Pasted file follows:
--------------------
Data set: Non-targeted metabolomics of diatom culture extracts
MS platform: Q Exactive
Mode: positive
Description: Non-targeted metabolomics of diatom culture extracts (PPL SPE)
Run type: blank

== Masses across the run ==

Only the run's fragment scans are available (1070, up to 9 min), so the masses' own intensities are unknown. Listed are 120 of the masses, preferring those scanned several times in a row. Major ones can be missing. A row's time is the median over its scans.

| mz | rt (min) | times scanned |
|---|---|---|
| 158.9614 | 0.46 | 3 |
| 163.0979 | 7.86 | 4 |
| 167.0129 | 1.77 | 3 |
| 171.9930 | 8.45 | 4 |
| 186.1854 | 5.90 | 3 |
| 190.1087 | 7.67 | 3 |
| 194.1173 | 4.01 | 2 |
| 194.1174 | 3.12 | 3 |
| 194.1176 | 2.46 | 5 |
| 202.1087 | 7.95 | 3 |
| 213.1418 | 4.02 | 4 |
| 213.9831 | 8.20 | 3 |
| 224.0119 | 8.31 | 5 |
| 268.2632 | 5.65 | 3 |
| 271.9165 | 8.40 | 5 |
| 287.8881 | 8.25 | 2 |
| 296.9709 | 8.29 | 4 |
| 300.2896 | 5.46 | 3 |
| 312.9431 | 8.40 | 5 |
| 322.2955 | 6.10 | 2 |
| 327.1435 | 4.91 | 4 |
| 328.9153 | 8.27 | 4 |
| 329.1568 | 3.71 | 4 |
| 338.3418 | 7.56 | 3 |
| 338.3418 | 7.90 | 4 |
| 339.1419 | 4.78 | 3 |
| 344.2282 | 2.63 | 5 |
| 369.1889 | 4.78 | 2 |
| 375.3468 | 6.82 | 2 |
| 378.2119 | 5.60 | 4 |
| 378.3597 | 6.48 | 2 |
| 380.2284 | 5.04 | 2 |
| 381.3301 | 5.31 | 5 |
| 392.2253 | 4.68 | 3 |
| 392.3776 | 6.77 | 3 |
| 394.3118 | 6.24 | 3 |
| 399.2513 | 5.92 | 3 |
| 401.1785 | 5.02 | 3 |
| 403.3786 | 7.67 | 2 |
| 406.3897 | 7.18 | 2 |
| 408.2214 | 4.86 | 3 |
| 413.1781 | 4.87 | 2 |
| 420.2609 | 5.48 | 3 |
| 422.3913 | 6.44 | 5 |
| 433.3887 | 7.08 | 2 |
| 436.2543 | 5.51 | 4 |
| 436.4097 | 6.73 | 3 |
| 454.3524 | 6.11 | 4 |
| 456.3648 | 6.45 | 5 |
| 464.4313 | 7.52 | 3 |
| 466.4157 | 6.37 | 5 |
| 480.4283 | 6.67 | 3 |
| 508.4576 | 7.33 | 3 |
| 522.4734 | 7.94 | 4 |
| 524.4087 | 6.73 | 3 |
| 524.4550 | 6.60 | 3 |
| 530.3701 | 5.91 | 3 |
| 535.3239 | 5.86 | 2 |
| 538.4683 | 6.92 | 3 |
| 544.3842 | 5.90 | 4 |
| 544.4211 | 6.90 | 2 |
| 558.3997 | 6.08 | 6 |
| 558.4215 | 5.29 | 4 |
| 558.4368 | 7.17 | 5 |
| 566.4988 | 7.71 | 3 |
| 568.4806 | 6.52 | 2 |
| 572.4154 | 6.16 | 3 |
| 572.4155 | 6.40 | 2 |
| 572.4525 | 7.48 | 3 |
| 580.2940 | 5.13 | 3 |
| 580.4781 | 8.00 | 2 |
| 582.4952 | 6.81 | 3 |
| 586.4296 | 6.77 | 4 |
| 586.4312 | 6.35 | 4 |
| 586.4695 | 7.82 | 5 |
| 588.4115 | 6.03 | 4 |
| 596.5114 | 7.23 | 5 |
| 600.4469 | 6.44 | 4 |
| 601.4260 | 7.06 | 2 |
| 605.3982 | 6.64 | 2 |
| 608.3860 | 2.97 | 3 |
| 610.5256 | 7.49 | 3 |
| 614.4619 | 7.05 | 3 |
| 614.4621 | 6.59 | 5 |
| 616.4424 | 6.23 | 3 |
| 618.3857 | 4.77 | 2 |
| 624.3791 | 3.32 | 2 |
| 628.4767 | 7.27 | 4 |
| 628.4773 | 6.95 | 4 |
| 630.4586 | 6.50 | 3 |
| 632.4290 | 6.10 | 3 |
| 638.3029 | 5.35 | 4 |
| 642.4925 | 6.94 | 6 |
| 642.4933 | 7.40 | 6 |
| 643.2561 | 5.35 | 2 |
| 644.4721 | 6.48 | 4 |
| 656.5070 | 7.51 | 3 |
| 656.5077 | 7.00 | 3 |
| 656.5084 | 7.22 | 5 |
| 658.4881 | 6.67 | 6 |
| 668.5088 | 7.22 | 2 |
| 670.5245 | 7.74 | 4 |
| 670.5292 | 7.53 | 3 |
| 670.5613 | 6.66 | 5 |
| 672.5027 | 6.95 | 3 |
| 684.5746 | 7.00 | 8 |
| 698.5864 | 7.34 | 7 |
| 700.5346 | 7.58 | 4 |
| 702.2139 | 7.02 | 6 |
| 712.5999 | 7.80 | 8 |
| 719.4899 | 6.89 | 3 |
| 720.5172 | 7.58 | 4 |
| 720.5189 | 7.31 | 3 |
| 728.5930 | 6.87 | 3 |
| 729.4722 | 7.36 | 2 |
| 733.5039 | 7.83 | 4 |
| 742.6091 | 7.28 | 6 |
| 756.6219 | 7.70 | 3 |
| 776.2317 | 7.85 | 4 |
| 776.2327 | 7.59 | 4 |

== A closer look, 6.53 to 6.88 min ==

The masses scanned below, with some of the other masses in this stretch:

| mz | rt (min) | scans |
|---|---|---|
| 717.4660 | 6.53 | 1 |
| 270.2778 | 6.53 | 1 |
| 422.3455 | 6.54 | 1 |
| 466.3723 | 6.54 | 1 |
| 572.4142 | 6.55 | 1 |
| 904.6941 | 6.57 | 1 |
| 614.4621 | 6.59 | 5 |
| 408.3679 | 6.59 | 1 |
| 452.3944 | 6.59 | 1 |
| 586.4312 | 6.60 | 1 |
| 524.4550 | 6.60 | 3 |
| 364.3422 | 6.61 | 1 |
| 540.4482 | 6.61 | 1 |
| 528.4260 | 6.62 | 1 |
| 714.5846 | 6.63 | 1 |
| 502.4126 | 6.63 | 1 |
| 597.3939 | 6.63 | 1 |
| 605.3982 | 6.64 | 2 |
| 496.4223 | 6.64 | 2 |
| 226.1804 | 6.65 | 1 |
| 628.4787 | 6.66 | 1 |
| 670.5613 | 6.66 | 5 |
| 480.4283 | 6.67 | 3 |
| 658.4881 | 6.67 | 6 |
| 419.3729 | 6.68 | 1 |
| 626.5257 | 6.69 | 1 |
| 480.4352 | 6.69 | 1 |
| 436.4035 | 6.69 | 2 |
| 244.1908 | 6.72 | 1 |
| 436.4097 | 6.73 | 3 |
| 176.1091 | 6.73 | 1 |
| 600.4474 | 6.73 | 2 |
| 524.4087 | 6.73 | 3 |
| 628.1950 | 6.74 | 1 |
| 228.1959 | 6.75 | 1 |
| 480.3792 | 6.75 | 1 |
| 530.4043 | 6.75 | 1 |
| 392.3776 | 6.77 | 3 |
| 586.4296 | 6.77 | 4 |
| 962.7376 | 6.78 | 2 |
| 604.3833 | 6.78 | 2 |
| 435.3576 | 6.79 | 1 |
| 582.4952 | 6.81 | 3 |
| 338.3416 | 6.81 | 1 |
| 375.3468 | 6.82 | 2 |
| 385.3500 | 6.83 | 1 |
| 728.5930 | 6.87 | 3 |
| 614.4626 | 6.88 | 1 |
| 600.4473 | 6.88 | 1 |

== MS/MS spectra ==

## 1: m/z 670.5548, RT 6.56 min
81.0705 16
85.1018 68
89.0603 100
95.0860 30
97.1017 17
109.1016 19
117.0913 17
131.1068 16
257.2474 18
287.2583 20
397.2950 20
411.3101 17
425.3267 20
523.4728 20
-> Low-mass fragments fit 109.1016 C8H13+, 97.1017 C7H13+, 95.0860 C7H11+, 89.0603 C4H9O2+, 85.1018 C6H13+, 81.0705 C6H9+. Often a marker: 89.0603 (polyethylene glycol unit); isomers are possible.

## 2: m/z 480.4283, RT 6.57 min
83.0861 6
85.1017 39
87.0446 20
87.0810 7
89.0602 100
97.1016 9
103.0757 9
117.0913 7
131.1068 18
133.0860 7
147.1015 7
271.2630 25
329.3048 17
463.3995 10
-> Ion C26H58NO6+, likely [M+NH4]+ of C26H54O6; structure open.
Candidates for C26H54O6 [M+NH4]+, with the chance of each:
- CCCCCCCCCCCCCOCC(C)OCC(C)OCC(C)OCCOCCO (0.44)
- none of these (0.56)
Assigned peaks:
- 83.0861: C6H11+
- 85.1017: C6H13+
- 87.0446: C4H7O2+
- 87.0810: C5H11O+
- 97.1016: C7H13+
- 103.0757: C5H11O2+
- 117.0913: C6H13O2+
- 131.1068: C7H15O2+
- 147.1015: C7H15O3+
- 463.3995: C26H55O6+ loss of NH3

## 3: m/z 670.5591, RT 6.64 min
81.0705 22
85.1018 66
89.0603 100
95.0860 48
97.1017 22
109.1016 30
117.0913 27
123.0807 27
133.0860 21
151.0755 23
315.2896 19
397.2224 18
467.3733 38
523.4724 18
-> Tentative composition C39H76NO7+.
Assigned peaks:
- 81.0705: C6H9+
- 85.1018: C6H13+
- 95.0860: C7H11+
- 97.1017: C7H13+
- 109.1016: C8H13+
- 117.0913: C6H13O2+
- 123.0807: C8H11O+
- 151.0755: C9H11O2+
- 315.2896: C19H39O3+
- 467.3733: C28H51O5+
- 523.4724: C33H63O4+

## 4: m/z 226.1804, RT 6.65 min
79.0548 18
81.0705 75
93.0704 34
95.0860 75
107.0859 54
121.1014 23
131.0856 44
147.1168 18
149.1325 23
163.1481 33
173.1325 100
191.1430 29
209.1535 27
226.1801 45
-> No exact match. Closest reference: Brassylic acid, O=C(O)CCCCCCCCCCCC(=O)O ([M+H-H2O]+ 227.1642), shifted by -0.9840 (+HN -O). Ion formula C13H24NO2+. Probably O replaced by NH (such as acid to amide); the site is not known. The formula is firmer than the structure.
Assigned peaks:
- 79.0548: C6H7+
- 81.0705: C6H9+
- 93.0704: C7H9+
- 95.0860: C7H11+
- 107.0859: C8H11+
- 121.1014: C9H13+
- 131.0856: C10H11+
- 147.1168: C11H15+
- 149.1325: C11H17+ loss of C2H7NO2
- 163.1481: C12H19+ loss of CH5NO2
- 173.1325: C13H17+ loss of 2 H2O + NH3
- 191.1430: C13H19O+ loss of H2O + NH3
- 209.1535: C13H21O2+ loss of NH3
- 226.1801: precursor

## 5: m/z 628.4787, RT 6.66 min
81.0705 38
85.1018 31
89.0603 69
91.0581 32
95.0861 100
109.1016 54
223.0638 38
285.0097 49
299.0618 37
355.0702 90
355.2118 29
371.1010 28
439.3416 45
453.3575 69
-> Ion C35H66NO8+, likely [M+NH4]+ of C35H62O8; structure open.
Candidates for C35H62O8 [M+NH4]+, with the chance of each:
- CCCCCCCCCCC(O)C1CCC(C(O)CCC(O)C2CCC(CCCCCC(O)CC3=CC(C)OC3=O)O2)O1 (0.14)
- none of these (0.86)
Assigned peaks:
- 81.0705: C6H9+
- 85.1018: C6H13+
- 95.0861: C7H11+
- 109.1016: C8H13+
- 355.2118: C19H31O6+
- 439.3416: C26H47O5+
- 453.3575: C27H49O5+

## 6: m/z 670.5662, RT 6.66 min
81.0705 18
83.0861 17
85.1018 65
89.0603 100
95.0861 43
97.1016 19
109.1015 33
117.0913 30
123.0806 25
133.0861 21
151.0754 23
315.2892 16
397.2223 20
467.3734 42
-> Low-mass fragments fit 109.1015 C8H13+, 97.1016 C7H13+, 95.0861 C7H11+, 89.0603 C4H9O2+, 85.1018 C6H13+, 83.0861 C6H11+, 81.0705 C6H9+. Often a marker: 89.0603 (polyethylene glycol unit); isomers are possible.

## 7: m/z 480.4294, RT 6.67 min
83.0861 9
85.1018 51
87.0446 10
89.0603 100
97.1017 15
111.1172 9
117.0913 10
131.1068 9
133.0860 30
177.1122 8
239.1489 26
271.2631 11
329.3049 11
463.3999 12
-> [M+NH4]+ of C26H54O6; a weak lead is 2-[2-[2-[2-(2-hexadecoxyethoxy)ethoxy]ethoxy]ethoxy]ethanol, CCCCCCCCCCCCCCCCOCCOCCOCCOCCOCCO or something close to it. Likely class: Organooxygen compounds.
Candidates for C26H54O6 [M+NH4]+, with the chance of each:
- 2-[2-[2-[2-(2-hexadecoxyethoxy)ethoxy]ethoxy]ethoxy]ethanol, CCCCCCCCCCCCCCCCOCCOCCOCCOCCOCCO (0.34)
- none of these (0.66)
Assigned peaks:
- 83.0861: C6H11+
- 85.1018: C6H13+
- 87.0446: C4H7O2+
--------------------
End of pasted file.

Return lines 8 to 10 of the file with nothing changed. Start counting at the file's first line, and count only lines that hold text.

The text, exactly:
| mz | rt (min) | times scanned |
|---|---|---|
| 158.9614 | 0.46 | 3 |